3.2 Correction for effective coverage

A probability of nova discovery obviously depends on a number of images covering the nova position. In order to eliminate these selection effects, we created a map in RA and declination offset describing a coverage of the galaxy and its surroundings. For each point of this map, the number of images, $N = \sum_i Q_i$, covering this point was computed, where Qi = 1 if the ith image includes the point and 0 if it doesn't. Since the limiting magnitude (LM) varies for different images, when counting the number of images, contribution of each image was weighted by a factor f(LM), so that the total effective coverage of the points was computed as

 \begin{displaymath}N_{\rm eff} = \sum_i (Q_i S_i)/f(LM_i),
\end{displaymath} (1)

where LMi is the limiting magnitude of ith image. The factor Si in the above formula was set to 0 or 1, depending on whether the ith image was saturated at the position of examined point or not.

The LM symbol in this section refers to limiting magnitude in narrow-band H$_{\alpha }$ filter. Due to a low cadency of images in our survey, we suppose that most of the novae was detected after they reached maximum of brightness; we used the H$_{\alpha }$ passband for LM since the novae have strong emission in H$_{\alpha }$ during their decline phase. Since about half of the images was not taken in H$_{\alpha }$ filter, the limiting magnitudes estimated for these images were transformed to LM in H$_{\alpha }$ by subtracting of 2.5 mag for unfiltered images and images taken in B and V, and of 2 mag for images taken in R and SDSS r' filters.

Table 4: Photometry of nova candidates. Observers, observatories, telescopes and CCDs for measurements are coded in column comment according to Table 1. Note that the measurements in F814W and F658N filters of HST-ACS are in STMAG photometric system. Measurements in band coded as ``clear'' are from unfiltered images, using R-band magnitudes from comparison stars. Measurements with errors in order of hundredths of magnitude are stated in two decimal places; measurements with errors >0.1 mag and <0.3 mag are stated in one decimal place; the ``:'' mark is used for measurements with uncertainty >0.3 mag.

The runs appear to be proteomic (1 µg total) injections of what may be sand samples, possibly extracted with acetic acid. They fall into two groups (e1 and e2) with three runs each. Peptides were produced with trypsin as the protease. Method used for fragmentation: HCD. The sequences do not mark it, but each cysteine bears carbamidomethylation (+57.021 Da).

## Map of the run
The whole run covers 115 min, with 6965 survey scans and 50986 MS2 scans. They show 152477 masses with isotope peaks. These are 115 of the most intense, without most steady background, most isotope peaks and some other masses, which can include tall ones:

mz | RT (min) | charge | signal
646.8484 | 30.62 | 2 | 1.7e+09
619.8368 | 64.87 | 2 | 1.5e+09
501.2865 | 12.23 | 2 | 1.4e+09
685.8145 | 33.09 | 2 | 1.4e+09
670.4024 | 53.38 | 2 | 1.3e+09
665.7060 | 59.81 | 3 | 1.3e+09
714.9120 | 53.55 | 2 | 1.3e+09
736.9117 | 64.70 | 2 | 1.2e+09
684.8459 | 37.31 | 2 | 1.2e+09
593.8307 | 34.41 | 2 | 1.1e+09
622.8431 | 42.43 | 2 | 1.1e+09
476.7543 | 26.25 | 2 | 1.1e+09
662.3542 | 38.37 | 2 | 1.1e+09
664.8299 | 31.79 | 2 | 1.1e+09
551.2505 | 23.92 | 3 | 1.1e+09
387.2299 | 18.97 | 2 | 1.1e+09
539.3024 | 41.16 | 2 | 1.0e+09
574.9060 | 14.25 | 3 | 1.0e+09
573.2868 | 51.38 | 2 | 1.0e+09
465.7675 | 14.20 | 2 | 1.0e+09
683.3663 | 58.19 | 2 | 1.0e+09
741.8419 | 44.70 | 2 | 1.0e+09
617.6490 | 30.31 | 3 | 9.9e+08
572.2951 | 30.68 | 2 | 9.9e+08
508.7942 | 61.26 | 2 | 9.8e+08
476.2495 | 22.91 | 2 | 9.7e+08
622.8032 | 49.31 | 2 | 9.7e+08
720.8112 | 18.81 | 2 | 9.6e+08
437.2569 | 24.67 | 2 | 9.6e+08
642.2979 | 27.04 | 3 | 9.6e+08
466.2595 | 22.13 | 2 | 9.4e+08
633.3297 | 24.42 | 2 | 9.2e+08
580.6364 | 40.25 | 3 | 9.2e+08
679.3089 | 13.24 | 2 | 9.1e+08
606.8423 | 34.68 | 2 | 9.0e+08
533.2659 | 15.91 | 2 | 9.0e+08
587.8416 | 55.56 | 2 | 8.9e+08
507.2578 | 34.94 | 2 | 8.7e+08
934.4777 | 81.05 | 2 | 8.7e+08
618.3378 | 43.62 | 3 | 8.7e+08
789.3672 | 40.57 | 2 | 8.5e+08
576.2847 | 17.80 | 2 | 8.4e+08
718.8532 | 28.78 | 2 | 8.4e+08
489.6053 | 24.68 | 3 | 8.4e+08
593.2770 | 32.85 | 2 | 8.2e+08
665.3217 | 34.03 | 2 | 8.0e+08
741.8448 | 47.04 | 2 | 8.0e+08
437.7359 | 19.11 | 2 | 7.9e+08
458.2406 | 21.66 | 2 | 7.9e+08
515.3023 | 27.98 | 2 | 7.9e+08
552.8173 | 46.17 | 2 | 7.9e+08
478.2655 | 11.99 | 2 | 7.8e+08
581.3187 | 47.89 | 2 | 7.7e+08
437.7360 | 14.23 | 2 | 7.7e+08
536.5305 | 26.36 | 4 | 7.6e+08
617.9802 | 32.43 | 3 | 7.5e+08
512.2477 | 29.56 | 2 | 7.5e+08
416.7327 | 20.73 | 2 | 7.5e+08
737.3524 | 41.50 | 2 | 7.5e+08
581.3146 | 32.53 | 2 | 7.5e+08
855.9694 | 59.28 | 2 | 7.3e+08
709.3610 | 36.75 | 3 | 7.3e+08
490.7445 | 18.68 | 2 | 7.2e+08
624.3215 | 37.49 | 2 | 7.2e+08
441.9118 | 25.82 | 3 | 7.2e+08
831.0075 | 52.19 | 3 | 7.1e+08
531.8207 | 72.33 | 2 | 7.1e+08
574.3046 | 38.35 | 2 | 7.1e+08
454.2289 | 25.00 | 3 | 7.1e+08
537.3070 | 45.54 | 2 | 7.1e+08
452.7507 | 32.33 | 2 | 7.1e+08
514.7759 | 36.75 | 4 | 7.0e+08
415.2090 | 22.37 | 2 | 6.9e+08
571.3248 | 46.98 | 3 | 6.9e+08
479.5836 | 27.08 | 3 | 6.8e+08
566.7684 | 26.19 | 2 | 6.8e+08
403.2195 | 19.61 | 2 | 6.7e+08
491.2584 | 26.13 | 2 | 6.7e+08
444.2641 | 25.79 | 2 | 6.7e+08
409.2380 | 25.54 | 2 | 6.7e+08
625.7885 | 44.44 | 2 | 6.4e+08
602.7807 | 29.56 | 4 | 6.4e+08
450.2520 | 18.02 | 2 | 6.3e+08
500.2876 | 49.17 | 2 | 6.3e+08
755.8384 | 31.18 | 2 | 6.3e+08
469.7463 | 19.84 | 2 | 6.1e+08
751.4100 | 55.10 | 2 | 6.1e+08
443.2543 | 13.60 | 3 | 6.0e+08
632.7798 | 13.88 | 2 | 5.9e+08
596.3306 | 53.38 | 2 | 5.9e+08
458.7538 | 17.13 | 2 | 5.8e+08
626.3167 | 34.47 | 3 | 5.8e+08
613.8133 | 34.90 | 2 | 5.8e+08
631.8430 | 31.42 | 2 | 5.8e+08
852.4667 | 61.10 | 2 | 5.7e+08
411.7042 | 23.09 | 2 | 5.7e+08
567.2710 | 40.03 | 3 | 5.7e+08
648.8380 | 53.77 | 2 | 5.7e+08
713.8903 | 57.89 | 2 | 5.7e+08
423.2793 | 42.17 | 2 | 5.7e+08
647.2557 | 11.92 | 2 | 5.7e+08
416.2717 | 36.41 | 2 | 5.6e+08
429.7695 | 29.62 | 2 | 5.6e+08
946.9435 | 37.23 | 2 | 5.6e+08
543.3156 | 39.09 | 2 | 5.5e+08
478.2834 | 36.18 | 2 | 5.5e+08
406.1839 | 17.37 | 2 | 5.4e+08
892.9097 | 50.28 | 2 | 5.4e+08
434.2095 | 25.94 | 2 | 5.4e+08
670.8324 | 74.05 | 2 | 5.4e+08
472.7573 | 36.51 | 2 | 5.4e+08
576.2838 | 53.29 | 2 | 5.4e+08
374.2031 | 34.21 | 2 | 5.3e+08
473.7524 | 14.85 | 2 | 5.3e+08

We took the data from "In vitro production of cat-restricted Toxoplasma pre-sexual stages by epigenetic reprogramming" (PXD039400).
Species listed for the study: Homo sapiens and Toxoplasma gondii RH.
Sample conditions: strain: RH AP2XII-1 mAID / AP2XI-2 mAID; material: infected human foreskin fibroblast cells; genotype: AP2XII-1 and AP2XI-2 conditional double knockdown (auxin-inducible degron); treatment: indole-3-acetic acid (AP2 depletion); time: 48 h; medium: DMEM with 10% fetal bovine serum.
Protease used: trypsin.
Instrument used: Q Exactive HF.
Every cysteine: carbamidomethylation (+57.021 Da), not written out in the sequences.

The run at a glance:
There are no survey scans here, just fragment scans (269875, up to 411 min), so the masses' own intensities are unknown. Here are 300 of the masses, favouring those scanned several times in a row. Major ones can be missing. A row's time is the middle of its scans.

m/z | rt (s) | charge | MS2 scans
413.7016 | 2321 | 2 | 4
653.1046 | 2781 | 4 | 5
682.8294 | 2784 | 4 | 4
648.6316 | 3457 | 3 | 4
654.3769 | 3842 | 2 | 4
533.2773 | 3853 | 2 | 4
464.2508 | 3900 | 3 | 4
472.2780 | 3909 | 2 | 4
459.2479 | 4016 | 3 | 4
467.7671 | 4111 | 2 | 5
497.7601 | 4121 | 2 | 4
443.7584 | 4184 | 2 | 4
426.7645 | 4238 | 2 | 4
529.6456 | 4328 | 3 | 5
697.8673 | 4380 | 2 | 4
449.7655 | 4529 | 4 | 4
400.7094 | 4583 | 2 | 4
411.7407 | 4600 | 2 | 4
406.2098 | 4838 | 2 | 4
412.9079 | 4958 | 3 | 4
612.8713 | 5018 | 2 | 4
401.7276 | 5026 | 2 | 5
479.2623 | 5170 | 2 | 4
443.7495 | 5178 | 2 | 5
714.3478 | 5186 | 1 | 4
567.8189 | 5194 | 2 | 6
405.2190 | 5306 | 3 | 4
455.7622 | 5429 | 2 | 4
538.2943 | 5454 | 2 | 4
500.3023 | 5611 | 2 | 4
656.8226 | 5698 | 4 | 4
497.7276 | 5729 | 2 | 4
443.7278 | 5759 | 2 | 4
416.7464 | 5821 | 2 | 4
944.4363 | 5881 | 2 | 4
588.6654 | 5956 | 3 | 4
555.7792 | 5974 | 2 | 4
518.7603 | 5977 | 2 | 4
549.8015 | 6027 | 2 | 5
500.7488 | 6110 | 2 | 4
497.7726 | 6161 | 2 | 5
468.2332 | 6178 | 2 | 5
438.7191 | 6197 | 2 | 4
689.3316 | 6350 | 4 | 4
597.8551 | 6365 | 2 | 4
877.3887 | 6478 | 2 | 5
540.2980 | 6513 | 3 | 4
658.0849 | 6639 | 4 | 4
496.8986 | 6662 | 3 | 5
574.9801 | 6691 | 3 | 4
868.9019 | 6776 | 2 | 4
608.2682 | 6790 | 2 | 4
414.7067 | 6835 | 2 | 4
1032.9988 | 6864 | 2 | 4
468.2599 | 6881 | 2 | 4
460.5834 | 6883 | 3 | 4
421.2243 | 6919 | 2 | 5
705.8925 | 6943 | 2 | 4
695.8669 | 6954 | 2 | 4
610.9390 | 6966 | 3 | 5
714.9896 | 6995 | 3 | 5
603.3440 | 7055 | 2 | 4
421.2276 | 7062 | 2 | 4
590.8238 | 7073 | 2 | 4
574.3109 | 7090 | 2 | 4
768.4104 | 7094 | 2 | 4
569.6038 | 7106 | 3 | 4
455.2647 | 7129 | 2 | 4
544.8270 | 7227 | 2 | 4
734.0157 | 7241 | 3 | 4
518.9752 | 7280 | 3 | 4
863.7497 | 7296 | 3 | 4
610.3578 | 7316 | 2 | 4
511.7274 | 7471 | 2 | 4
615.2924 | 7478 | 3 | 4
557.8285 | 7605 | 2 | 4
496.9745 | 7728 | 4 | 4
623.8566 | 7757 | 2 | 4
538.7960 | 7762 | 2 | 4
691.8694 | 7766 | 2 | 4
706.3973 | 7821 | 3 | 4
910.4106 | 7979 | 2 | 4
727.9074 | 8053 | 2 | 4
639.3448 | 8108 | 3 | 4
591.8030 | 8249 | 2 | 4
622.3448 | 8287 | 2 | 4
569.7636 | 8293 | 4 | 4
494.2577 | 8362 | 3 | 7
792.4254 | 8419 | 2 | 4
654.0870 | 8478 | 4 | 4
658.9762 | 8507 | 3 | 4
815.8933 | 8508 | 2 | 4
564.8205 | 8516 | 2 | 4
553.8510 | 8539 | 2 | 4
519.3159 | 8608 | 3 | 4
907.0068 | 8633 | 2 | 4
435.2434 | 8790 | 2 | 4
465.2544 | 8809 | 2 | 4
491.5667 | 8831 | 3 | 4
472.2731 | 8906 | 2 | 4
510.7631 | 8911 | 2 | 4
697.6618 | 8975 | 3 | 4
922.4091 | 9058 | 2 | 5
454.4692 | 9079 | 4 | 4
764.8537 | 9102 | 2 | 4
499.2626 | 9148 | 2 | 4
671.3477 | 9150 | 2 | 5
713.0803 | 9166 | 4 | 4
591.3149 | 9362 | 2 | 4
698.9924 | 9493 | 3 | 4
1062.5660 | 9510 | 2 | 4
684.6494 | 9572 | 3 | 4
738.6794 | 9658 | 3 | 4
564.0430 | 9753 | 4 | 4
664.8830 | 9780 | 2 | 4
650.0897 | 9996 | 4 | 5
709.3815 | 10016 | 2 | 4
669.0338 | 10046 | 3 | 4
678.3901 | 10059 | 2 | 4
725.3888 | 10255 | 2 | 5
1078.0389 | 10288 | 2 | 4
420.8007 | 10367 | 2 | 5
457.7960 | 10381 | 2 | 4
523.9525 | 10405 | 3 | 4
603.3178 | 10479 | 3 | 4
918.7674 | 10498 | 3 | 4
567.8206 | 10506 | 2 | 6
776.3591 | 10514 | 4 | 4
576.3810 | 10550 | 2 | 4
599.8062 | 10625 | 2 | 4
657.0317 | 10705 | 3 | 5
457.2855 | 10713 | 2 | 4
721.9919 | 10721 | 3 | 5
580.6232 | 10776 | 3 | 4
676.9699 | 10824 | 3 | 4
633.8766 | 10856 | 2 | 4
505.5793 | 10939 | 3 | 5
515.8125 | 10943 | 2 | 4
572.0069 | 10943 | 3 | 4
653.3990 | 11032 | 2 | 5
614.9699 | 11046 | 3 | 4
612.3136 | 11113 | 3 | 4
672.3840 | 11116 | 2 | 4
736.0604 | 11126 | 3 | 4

Table 5: Photometry of nova candidates discovered by Neill & Shara (2004). Observers, observatories, telescopes and CCDs for measurements are coded in column comment according to Table 1. See caption of Table 1 for explanation of magnitude format. Designation of nova candidates used here is the same as in Neill & Shara (2004).

The function f(LM) is defined as dependence of a number of images required to detect one CN candidate on a limiting magnitude LM. The function was estimated empirically by fitting four pairs of values $[f_j, LM^{\rm aver}_j]$, $j=1 \dots 4$, with

\begin{displaymath}f(LM) = 4.991 \times 10^{11} (LM)^{-8.9955},
\end{displaymath} (2)

where $LM^{\rm aver}_j$, $j=1 \dots 4$, are values averaged from LM of images obtained from INT, Gemini, WIYN and Ondrejov 0.65-m telescopes. The values fj are computed as nj/kj, where nj and kj are numbers of images taken and numbers of CN candidates discovered by jth telescope, respectively. For most of images from each of four telescopes separately, differences between LM of individual images and $LM^{\rm aver}$are lower than 1 mag. In case of INT, Gemini and WIYN we used images taken in narrow-band H$_{\alpha }$ filter, the images from 0.65-m telescope were unfiltered, but their limiting magnitudes were corrected to LM as is described above.

Resulting map of the effective coverage $N_{\rm eff}$ is shown in Fig. 6. We note that maximum value of $N_{\rm eff}$ over whole map differs by 27% from maximum value of N, and a ratio between maximal effective coverage and the effective coverage in the outer regions of the galaxy is 2.3.

\end{figure} Figure 6: Effective coverage of the images used in this work. Outer boundary of the M 81 galaxy and its major axis are plotted as solid line. The classical nova candidates from this work plus 9 novae found by Neill & Shara (2004) are plotted as white circles. See text for details.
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\end{figure} Figure 7: Spatial distribution of 84 classical nova candidates in M 81: classical nova candidates found by Shara et al. (1999), by Neill & Shara (2004) and from this work.